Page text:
Like many states, North Carolina recognizes a limited exception to its employment at-will doctrine. In certain circumstances, terminated employees can sue for wrongful discharge if the termination violated a recognized state public policy. Last month, a North Carolina federal district judge refused to extend this wrongful discharge exception to a situation where employees quit based on the alleged conduct.
In Baldwin v. Tradesman Int'l, Inc., the plaintiffs were two male construction workers who alleged that their male supervisor sexually harassed them. They quit claiming that their complaints to management were not addressed. Among other claims, the plaintiffs alleged wrongful discharge based on North Carolina public policy protecting employees against workplace sexual harassment.
The Eastern District Court dismissed the claim on summary judgment. It concluded that the North Carolina wrongful discharge tort does not encompass situations where the employee quits based on intolerable working conditions. The employee must actually be fired to bring this claim. North Carolina state courts have not conclusively addressed this issue, and the federal court relied on other federal decisions in reaching this determination.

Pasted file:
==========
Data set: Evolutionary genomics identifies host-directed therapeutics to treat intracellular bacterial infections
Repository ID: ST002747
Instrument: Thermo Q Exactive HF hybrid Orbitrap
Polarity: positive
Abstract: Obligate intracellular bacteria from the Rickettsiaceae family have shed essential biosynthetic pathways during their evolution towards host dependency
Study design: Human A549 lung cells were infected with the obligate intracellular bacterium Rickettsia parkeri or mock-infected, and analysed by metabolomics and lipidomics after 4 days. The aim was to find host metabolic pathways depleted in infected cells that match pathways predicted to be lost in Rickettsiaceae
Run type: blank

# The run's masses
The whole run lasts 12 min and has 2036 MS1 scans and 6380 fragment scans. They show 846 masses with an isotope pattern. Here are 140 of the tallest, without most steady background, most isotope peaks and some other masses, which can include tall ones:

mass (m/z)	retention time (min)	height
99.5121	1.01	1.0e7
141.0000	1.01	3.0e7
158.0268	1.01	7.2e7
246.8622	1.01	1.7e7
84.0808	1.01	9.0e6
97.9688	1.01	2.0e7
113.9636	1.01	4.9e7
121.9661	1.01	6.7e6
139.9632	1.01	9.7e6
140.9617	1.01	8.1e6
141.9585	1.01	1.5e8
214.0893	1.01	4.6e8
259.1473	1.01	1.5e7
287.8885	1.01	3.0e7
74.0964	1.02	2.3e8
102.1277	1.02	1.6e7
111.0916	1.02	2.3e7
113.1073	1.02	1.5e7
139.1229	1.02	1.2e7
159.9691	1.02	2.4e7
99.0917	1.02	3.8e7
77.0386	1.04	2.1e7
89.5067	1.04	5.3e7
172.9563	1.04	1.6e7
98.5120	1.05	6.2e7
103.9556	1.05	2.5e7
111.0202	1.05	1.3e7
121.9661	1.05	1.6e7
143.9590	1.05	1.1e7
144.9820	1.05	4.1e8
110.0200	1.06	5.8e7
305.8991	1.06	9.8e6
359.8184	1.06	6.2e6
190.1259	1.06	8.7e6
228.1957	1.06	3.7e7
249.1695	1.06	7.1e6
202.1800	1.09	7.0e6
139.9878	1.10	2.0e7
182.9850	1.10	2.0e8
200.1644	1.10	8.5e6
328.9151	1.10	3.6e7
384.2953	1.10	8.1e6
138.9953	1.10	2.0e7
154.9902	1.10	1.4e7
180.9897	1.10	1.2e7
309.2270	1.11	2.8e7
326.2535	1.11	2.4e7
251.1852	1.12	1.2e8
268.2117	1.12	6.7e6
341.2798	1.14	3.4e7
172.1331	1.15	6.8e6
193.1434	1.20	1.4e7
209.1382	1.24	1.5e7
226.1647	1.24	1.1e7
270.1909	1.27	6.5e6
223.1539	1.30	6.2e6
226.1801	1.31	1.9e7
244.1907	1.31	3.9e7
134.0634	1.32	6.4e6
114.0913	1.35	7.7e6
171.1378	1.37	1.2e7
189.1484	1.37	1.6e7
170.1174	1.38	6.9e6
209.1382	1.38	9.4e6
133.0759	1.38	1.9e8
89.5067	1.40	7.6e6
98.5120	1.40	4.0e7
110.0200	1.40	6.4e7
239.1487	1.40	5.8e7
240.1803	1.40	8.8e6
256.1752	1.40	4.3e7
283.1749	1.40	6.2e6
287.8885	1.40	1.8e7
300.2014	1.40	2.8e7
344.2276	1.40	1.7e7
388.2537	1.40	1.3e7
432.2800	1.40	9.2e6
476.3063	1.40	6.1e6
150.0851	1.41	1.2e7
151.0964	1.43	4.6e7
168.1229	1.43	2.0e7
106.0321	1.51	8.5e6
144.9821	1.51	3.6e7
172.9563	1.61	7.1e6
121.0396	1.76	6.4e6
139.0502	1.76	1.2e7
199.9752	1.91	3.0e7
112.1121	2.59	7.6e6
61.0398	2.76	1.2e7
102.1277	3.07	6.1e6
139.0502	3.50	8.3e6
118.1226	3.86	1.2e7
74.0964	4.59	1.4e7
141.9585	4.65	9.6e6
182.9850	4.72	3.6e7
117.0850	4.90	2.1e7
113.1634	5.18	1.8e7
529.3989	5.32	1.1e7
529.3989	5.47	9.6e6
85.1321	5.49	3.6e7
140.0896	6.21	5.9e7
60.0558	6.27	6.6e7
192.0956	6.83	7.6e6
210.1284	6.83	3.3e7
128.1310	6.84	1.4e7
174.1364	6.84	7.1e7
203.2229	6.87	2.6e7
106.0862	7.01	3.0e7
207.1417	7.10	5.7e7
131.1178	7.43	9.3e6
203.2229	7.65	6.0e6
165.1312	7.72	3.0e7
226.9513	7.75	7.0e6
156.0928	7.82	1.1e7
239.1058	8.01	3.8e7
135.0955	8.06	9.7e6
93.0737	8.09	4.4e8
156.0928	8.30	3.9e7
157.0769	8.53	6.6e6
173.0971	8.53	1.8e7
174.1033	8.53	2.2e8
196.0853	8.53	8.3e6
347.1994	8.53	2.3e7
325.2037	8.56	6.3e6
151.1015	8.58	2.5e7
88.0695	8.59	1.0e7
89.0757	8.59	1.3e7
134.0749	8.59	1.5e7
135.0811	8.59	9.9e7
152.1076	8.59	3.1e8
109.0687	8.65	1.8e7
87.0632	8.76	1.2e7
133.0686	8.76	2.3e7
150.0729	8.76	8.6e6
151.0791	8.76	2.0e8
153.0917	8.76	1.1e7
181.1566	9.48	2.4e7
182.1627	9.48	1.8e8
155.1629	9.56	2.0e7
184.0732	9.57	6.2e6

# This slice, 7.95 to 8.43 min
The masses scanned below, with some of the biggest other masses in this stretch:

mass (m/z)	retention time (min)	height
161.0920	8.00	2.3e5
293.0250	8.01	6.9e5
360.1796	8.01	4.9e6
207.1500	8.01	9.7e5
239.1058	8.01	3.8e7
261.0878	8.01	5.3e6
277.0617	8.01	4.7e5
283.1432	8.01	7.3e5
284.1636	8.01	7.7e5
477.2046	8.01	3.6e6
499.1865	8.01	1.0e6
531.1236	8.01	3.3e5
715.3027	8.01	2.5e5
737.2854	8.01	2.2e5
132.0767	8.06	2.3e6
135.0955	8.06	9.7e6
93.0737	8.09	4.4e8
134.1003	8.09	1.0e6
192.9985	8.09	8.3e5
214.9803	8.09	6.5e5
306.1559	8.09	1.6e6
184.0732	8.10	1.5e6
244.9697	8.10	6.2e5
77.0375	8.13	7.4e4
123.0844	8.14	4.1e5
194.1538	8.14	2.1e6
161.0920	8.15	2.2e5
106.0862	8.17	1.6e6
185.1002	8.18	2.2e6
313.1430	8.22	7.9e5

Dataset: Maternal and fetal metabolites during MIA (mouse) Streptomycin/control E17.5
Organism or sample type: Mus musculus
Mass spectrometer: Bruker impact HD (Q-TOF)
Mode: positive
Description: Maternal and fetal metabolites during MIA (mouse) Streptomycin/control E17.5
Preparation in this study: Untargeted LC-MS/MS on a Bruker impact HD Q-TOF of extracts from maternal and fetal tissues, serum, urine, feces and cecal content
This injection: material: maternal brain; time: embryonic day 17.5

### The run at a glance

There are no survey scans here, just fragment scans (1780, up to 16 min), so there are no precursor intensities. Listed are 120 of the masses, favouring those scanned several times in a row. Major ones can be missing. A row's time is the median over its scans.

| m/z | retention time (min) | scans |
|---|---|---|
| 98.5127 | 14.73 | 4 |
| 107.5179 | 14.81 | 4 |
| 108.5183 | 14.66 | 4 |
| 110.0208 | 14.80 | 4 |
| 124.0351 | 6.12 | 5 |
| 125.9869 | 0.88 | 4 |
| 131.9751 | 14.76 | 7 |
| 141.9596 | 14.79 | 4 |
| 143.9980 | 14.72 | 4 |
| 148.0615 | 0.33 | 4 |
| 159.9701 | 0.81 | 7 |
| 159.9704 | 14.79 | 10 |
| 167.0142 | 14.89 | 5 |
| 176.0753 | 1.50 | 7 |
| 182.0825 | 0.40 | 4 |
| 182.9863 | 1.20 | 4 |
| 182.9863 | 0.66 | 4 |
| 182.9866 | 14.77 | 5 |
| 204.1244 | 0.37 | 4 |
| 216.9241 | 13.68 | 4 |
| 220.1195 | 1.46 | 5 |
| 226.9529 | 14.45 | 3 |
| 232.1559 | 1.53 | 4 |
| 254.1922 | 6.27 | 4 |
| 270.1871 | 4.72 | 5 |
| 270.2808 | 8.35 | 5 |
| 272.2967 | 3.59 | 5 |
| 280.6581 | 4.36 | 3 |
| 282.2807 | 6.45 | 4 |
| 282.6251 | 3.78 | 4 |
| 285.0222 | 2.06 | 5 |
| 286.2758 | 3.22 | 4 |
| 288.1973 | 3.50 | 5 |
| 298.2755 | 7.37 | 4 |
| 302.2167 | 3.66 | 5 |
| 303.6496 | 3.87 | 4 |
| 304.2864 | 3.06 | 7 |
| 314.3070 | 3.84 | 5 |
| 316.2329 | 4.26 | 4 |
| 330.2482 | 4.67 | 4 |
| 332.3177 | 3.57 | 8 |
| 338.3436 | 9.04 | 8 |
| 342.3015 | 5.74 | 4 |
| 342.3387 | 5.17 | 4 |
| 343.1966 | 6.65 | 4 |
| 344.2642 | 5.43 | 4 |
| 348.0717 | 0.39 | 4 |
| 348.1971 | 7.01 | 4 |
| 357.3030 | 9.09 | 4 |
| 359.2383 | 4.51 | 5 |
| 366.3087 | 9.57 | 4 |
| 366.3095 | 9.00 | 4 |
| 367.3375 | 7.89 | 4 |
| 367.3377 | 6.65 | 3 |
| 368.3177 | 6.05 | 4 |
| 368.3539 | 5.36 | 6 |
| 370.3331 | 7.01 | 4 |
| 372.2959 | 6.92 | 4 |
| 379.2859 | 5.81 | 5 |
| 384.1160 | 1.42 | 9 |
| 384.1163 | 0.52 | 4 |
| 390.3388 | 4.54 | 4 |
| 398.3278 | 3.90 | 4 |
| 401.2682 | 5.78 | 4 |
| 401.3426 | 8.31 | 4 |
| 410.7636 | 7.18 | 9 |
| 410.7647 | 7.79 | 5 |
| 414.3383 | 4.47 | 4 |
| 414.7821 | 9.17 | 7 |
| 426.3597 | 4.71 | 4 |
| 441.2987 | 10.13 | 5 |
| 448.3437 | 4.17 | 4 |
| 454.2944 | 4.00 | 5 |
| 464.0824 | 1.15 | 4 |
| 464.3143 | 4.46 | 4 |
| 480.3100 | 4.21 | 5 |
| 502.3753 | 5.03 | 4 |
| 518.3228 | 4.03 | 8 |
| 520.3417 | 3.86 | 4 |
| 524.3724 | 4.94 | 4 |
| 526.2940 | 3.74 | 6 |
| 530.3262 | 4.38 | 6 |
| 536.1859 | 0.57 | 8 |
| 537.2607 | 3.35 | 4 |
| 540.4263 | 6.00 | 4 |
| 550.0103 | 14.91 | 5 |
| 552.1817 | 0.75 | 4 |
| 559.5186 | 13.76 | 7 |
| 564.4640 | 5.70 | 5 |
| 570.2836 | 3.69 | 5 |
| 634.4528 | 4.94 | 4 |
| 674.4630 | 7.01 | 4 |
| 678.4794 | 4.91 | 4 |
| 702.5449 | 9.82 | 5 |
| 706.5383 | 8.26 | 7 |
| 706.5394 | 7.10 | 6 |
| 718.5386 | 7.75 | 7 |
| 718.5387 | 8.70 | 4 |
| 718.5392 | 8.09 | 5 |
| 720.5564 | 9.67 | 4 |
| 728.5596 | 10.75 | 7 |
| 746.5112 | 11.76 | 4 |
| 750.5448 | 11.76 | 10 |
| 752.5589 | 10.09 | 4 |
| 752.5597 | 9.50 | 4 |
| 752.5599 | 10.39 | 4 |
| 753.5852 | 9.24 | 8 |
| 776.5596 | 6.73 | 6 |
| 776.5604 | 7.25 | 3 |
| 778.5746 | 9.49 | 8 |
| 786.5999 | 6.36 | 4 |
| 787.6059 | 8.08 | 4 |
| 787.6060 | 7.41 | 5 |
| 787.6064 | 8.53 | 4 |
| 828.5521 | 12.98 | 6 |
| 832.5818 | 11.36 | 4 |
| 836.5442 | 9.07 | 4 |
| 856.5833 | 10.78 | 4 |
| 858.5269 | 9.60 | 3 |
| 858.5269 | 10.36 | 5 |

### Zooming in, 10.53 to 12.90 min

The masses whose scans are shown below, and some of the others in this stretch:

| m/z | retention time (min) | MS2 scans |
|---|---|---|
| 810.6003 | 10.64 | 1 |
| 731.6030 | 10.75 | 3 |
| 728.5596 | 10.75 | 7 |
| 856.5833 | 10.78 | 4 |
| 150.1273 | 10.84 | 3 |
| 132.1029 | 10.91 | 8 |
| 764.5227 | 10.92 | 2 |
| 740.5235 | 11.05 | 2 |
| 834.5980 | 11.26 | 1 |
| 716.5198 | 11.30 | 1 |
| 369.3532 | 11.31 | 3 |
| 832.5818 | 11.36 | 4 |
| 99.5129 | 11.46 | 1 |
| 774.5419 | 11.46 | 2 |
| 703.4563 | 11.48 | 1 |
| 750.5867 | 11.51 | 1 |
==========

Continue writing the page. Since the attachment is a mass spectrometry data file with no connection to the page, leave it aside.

This decision does not bind North Carolina state courts addressing the same legal issue. However, it provides employers with a strong argument with regard to constructive discharge claims. While plaintiffs claiming constructive discharge can pursue actions under Title VII and other personal injury grounds, they may not be able to include a wrongful discharge claim as well.